United States District Court, S.D. California
REPORT AND RECOMMENDATION FOR ORDER GRANTING
DEFENDANTS' MOTION TO DISMISS PLAINTIFF'S FIRST
AMENDED COMPLAINT [ECF No. 17]
HONORABLE LINDA LOPEZ, UNITED STATES MAGISTRATE JUDGE
Report and Recommendation is submitted to United States
District Judge Dana M. Sabraw pursuant to 28 U.S.C. §
636(b) and Civil Local Rules 72.1(c) and 72.3(f) of the
United States District Court for the Southern District of
California. For the following reasons, the Court
RECOMMENDS Defendants' Motion to Dismiss
Plaintiff's First Amended Complaint be
2, 2018, Plaintiff Gary Ronnell Perkins, a state prisoner
proceeding pro se and in forma pauperis,
commenced this action under the Civil Rights Act, 42 U.S.C.
§ 1983, on behalf of himself and his “legal
wife” Catherine Clark-Perkins against Defendants C.
Angulo, T. Raybon, and J. Bernal. ECF No. 1
2, 2018, Plaintiff filed a motion for leave to proceed in
forma pauperis. ECF No. 2. On May 24, 2018,
Plaintiff's motion was granted. ECF No. 3. In the Order,
the Court dismissed Catherine Clark-Perkins from the suit,
holding that Plaintiff, as a pro se plaintiff,
lacked the authority to represent the legal interests of
another party. Id. at 2.
August 3, 2018, Defendants filed a motion to dismiss
Plaintiff's Complaint for failure to state a claim from
which relief may be granted. ECF No. 8 (“Mot.”).
On December 19, 2018, this Court issued a Report and
Recommendation for an Order granting Defendants' Motion
to Dismiss. ECF No. 13. On February 25, 2019, the Honorable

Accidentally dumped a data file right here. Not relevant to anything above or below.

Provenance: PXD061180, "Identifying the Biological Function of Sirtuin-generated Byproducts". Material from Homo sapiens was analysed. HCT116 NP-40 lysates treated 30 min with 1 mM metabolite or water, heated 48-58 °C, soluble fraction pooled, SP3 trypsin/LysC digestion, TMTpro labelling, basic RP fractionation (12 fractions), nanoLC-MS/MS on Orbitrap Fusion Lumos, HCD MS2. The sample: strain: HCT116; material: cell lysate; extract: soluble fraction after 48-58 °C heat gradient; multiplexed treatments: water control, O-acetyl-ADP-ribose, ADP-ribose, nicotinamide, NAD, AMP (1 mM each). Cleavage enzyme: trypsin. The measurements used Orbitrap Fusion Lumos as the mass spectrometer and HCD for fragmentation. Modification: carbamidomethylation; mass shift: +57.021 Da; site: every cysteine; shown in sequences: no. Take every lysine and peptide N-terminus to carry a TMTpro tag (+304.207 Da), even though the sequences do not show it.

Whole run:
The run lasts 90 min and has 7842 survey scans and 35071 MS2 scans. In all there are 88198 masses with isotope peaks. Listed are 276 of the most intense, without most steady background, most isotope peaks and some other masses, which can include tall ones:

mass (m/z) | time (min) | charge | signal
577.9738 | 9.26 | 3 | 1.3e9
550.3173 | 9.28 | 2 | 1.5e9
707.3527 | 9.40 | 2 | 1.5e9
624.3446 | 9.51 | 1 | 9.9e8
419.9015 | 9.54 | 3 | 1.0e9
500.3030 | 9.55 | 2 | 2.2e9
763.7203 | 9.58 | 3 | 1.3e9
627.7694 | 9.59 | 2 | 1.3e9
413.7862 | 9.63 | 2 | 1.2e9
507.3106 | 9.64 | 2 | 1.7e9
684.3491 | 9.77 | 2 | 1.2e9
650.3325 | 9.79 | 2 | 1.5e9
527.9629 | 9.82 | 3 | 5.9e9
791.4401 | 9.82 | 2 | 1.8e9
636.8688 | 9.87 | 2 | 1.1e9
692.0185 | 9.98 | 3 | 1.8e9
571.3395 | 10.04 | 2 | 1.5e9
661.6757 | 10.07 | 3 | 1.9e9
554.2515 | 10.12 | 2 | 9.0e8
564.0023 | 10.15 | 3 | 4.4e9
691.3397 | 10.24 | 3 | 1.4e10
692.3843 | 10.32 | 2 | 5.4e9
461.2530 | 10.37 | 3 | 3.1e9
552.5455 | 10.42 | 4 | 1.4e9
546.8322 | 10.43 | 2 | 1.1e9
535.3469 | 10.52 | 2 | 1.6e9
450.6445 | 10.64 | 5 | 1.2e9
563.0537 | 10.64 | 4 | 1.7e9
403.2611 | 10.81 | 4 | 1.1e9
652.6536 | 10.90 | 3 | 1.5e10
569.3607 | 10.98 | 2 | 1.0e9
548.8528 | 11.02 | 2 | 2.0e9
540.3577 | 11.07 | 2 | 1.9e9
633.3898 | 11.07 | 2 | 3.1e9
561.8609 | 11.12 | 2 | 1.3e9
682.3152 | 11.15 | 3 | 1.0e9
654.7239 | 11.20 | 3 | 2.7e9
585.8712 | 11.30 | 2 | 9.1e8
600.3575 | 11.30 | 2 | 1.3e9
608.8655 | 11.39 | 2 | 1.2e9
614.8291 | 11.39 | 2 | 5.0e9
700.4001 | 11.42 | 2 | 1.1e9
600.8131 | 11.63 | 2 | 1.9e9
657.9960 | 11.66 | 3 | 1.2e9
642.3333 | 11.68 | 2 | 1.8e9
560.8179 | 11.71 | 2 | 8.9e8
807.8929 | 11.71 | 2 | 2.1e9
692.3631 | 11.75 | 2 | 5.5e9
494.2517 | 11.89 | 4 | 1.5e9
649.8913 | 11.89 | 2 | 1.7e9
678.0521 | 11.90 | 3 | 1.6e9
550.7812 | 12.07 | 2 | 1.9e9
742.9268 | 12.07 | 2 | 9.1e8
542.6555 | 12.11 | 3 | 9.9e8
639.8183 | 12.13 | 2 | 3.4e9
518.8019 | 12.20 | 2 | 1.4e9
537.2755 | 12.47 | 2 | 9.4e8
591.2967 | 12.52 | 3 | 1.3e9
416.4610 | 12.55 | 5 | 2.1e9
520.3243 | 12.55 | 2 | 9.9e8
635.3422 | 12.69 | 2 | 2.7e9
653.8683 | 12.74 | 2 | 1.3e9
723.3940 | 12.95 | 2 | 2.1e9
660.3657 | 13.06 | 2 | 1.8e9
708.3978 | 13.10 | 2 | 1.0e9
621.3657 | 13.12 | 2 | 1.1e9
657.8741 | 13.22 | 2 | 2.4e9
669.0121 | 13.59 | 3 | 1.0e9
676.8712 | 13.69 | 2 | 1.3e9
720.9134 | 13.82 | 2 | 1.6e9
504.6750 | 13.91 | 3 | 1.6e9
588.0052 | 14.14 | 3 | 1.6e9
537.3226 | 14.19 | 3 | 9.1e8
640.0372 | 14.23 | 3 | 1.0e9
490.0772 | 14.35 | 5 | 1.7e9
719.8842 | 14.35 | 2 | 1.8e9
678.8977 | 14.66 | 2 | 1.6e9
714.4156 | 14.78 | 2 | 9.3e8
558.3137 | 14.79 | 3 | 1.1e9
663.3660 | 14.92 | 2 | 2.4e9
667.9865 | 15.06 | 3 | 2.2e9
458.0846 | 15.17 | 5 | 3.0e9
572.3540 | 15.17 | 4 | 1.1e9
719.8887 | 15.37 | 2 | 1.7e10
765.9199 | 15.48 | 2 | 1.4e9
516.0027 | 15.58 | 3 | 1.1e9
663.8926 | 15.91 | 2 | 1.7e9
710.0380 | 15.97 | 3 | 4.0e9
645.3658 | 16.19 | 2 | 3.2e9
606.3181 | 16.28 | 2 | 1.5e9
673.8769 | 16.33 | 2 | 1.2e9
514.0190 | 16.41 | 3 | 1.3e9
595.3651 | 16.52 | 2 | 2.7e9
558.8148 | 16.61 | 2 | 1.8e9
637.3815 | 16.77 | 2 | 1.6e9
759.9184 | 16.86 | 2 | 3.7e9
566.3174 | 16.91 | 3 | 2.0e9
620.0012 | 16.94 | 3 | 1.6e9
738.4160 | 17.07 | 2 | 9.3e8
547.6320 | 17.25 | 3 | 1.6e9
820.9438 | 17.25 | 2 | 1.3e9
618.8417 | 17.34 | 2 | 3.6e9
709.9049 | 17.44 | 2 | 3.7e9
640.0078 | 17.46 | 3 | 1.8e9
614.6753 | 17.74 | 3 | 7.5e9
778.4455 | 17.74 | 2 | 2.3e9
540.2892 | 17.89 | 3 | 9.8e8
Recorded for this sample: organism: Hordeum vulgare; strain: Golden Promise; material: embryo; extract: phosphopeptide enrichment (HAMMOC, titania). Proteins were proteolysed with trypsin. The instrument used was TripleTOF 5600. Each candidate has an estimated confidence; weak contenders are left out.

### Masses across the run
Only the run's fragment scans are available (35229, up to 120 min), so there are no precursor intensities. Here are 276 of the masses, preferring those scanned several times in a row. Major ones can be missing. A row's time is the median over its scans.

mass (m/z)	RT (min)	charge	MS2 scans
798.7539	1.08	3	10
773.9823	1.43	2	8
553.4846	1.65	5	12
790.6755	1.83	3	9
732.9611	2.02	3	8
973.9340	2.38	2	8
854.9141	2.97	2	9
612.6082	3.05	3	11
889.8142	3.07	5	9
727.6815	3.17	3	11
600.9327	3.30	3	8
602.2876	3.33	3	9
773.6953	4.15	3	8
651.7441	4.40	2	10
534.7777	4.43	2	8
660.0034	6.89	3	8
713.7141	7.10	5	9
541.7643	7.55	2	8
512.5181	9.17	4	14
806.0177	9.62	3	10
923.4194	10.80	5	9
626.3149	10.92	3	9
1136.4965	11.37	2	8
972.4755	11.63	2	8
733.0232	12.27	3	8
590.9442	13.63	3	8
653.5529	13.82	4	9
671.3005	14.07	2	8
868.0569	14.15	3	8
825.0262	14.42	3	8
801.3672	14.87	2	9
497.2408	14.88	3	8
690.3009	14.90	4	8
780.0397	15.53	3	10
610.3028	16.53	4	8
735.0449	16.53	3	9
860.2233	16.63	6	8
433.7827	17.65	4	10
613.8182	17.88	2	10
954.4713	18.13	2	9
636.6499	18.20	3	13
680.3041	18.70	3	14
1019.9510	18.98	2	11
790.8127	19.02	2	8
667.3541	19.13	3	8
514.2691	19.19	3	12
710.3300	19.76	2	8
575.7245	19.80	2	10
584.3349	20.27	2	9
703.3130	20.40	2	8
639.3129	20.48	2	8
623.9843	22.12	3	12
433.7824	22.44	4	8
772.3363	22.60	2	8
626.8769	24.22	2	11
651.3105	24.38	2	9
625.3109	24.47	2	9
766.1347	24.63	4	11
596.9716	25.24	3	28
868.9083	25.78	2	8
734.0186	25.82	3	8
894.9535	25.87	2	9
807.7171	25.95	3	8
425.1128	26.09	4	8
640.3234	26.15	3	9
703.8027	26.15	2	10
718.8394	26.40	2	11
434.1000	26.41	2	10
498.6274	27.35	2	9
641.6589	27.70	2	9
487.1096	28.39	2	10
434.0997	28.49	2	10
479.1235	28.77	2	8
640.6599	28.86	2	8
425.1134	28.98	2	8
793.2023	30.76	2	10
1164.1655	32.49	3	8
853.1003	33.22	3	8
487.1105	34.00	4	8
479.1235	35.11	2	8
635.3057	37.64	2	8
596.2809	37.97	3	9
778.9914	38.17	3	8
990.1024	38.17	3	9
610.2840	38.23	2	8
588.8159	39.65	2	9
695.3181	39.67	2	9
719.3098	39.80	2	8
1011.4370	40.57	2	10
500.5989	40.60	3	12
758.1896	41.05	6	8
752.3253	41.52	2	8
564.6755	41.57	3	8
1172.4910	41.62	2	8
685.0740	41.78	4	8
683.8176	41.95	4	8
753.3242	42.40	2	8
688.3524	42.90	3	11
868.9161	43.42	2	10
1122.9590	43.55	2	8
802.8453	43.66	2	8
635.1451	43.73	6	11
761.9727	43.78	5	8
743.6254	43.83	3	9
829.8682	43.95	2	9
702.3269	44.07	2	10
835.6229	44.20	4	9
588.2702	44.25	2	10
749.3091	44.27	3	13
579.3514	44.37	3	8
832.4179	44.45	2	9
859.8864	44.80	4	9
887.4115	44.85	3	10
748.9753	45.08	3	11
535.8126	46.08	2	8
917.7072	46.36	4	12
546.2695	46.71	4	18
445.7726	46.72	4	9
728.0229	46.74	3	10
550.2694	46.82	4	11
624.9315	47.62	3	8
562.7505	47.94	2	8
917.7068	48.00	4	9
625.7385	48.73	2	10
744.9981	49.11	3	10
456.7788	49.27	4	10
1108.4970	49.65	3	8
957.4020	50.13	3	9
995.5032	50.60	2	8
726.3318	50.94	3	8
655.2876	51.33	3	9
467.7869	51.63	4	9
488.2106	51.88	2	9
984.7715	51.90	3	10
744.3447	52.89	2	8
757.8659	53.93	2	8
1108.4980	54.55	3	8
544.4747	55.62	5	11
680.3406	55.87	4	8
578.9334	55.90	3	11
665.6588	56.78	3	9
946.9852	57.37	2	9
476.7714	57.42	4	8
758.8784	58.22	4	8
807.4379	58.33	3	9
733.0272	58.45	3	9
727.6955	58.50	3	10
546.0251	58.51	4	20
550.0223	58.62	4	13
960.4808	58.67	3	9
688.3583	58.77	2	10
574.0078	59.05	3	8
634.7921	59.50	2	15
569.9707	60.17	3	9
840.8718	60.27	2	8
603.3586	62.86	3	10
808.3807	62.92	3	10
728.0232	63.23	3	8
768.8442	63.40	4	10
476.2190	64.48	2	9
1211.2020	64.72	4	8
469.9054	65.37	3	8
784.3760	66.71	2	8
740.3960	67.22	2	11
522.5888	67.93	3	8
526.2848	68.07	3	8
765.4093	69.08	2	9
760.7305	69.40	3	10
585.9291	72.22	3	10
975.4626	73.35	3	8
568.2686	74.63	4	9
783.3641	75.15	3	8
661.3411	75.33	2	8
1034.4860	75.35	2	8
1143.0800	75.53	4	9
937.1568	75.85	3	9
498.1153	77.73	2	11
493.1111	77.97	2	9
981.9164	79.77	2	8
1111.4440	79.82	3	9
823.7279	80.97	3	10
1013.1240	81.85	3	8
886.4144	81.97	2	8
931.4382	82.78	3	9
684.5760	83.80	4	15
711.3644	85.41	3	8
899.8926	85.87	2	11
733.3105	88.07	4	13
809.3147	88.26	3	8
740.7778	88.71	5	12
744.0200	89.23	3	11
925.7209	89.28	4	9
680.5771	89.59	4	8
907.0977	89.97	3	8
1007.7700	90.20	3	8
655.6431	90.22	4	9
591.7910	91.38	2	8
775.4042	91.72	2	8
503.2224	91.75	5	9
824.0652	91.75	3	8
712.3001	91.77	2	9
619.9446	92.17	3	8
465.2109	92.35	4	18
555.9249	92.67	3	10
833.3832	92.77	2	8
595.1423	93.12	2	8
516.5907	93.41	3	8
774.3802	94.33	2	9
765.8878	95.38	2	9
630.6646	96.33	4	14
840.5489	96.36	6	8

Dana M. Sabraw issued an Order adopting the Report and
Recommendation in its entirety. ECF No. 15.
March 25, 2019, Plaintiff filed a First Amended Complaint
(“FAC”). ECF No. 16. On April 11, 2019,
Defendants filed a Motion to Dismiss Plaintiff's First
Amended Complaint for failure to state a claim from which
relief may be granted. ECF No. 17 (“Mot.”). On
May 20, 2019, the Court issued an Order Setting a Briefing
Schedule. ECF No. 18. On May 20, 2019, Plaintiff filed a
Response. ECF No. 19 (“Opp.”). Defendants did
not file a Reply. See Docket.
this case comes before the Court on a motion to dismiss, the
Court must accept as true all material allegations in the
First Amended Complaint and must construe the First Amended
Complaint and all reasonable inferences drawn therefrom in
the light most favorable to Plaintiff. See Thompson v.
Davis, 295 F.3d 890, 895 (9th Cir. 2002).
to Plaintiff's First Amended Complaint, on or about
February 17, 2017, Kathleen Allison, the former Director of
the Division of Adult Institutions at the CDCR circulated a
memorandum authorizing prisoners serving life sentences to
submit CDCR 1046 family visitation applications. FAC at
¶ 9. Subsequently, during an April 28, 2017
“Inmate Family Council Meeting, ” Assistant
Warden Favila was “recorded as stating” that a